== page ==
Nearly a third of Lebanese are estimated to live below the poverty line. This phenomenon cuts across sectarian divisions: destitution knows no religion or nationality (see photo essay).
Many of these are not poor due to war, sectarianism or displacement: they are poor as they have been neglected by their society. Successive governments have failed to adequately identify and help those in need, while simultaneously forgoing adequate investment in health and education infrastructure. The past four decades have also seen a rapid increase in inequality (see article). Many poor have simply been left behind.
For the past two years, the country has been faced with an additional crisis in the form of an influx of Syrians fleeing the carnage next door. Competition for jobs has increased, while rents have risen in poor communities. The World Bank has estimated that in total 170,000 Lebanese people will be pushed into poverty by the influx, and there are few signs of a reprieve.
At the same time, expenditures have risen. The Bank estimates spending will have grown by $1.1 billion from 2012–2014, largely due to refugees using government services. At a macro level the effect was evidenced last year when Lebanon slipped into negative territory in its primary balance (that is, revenues minus expenditures other than debt repayment and servicing — the country has long had a deficit when you count debt handling).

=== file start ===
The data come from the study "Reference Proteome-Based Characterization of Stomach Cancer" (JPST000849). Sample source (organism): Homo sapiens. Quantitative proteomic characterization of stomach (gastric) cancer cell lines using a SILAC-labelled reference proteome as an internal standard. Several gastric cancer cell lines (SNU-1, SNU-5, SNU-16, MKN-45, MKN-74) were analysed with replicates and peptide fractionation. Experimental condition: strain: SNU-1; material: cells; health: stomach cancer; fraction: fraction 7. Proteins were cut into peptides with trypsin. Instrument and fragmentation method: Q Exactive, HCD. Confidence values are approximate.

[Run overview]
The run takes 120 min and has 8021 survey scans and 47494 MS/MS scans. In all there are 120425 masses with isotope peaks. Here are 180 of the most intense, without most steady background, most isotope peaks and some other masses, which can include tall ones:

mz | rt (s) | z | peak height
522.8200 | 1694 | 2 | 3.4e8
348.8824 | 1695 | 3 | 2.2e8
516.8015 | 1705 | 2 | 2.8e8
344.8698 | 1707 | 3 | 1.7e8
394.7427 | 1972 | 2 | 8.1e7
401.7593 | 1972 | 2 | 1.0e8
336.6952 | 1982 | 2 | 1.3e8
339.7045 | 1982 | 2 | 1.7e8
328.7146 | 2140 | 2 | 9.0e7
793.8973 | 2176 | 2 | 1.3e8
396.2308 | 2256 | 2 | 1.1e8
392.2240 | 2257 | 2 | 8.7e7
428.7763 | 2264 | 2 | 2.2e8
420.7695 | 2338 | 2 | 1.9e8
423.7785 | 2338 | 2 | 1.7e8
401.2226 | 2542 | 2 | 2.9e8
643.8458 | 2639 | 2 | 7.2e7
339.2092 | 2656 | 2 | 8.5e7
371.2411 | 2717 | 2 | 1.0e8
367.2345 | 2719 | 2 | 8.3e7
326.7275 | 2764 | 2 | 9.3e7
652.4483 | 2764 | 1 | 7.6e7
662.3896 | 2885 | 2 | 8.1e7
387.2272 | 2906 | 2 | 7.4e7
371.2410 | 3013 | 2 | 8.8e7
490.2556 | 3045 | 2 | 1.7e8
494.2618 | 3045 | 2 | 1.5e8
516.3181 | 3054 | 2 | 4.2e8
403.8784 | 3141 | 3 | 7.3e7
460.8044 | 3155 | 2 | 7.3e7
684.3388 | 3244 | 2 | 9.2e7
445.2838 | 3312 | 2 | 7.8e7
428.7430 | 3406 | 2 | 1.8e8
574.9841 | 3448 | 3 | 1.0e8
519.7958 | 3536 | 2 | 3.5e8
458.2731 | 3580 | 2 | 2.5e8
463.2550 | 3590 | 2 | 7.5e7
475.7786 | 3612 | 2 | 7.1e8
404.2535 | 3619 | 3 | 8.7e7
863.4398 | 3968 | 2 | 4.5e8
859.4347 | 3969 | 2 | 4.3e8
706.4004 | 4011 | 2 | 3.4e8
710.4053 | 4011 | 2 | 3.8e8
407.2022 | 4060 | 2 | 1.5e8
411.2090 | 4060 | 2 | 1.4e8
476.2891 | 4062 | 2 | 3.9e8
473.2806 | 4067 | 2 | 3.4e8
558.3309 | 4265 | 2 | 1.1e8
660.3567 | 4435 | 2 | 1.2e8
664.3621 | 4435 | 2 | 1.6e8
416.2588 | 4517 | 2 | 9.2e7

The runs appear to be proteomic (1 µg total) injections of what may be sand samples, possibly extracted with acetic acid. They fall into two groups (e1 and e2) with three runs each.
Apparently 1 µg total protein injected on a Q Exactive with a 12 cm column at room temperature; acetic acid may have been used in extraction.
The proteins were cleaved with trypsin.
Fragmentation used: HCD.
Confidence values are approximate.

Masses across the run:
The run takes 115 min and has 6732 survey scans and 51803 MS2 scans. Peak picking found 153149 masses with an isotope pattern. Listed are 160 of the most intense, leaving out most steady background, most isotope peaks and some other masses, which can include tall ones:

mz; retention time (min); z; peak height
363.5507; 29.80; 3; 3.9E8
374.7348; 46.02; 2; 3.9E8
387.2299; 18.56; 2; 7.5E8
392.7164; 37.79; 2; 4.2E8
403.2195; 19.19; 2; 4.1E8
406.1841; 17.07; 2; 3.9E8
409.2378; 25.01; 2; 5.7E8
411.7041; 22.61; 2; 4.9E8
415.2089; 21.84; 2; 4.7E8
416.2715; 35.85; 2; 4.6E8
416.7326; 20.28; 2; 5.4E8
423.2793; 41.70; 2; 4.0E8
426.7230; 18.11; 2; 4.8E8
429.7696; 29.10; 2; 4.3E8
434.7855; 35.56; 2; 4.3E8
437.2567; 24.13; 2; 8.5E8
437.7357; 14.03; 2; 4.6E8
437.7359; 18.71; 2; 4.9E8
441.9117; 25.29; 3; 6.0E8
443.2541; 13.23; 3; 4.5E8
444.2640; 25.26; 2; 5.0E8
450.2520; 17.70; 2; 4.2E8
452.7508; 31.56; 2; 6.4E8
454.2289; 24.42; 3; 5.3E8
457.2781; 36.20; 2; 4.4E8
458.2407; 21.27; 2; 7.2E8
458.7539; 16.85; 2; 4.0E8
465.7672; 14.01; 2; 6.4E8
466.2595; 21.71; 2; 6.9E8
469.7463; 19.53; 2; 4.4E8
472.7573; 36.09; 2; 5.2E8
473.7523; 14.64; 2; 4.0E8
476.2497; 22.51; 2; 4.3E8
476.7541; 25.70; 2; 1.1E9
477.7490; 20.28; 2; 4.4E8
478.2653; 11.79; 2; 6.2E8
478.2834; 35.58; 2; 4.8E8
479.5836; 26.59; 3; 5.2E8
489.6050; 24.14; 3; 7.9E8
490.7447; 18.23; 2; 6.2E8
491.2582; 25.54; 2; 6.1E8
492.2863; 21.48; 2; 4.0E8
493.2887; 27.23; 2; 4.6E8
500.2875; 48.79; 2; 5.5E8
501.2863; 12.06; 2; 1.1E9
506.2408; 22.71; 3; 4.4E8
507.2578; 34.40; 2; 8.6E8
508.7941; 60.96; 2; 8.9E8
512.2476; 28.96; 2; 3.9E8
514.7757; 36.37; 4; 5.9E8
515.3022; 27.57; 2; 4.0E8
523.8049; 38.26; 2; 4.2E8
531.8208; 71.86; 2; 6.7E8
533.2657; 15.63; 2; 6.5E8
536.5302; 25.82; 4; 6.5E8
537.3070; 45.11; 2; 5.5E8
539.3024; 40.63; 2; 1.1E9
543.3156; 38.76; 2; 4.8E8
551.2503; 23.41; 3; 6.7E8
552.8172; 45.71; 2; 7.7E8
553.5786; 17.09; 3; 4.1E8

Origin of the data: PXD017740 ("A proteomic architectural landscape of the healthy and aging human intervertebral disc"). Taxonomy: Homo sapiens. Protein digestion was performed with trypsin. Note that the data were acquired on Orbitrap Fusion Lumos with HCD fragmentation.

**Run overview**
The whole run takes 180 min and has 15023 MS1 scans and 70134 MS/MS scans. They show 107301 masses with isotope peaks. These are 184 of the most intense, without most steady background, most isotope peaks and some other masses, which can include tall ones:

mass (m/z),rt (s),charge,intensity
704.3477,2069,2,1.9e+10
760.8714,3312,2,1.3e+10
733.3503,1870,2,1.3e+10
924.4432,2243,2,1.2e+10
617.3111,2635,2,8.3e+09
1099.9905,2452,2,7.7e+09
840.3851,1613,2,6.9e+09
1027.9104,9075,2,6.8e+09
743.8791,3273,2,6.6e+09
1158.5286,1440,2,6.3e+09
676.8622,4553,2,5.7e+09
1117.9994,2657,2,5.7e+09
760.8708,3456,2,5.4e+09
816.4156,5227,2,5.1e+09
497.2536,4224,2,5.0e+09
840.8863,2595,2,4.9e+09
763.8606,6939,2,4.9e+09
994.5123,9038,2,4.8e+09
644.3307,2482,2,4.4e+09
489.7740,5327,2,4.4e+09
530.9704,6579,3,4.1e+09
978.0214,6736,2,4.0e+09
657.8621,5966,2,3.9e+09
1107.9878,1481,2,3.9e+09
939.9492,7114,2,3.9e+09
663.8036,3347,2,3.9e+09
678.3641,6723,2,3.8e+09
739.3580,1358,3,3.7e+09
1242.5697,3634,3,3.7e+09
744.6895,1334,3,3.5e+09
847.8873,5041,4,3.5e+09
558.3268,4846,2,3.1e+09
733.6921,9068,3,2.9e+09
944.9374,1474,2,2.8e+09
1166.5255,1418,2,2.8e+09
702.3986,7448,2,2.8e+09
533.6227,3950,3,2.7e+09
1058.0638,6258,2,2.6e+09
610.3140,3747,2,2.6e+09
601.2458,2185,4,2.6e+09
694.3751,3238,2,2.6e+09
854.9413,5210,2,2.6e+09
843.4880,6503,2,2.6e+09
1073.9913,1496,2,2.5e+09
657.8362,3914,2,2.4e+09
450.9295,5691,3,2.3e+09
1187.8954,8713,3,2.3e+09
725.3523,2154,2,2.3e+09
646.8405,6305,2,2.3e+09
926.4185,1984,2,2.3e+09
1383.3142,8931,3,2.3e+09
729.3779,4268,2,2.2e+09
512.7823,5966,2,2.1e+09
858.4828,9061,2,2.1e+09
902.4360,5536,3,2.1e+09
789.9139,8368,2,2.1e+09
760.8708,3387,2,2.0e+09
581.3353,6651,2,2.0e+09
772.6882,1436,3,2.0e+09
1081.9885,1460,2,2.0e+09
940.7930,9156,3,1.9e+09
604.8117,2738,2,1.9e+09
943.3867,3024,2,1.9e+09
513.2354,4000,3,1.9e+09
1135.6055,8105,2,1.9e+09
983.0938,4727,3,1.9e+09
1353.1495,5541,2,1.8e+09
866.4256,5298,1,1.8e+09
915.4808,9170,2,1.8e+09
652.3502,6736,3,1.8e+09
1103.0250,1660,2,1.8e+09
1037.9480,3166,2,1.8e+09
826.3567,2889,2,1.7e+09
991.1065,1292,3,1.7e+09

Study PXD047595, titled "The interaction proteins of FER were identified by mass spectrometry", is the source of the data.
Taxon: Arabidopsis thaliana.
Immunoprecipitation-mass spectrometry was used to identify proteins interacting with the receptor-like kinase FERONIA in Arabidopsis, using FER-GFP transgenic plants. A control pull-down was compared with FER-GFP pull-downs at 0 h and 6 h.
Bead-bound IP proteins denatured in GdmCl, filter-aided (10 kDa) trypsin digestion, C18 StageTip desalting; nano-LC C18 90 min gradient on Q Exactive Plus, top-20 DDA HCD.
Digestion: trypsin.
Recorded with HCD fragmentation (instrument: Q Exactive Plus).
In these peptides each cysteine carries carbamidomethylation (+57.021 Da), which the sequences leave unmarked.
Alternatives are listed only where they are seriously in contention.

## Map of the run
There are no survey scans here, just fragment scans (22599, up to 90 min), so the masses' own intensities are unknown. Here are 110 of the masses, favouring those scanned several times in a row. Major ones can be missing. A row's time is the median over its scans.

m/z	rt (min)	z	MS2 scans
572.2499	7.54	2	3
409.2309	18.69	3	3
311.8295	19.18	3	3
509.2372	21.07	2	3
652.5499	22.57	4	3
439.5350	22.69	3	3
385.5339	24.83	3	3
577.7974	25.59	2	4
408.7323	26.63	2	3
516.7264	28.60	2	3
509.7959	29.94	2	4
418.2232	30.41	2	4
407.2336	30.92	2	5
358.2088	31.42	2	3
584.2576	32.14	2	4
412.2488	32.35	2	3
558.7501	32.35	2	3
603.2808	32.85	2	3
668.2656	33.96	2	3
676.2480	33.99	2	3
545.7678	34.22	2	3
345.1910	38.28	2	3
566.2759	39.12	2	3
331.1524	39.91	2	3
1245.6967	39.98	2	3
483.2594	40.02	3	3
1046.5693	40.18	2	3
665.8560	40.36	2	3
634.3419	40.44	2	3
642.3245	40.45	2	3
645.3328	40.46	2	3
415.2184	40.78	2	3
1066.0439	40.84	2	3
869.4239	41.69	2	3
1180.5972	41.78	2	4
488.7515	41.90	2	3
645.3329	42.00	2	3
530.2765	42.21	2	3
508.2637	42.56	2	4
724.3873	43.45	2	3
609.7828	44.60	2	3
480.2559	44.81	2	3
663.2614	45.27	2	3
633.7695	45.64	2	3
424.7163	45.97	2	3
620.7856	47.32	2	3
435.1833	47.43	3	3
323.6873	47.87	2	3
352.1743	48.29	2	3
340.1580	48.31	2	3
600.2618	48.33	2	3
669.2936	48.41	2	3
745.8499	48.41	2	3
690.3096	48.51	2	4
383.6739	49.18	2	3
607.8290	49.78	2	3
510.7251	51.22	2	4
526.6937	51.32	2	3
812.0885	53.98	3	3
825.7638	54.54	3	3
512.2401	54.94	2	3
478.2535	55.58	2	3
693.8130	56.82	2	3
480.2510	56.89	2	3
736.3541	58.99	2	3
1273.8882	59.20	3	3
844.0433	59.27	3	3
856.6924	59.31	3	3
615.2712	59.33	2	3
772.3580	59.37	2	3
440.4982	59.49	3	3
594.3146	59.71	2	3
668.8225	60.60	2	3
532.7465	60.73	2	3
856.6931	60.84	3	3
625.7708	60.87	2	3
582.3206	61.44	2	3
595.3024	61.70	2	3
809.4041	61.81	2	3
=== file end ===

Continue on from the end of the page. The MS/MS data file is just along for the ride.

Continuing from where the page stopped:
But, as John F Kennedy once said, every crisis is also an opportunity, and Lebanon could use this chance to fix its domestic system. The newly minted government should formulate a strategy to bring social, health and education services up to par, leveraging the potential to tap international donors — an impossibility during the interminable months of a caretaker cabinet.
Ideally, the government could use the short-term relief money to invest in creaking infrastructure systems in a sustainable manner, while providing the breathing space to make necessary reforms. Services provided to refugees today should be sustainable for Lebanese tomorrow.
Without international donors, Lebanon has little chance of making the changes and investments desperately needed to fix its social safety net. But the refugee crisis has provided the best opportunity to remedy this — for Syrians, Palestinians and for the roughly one million Lebanese living in poverty. This government must not let this crisis go to waste.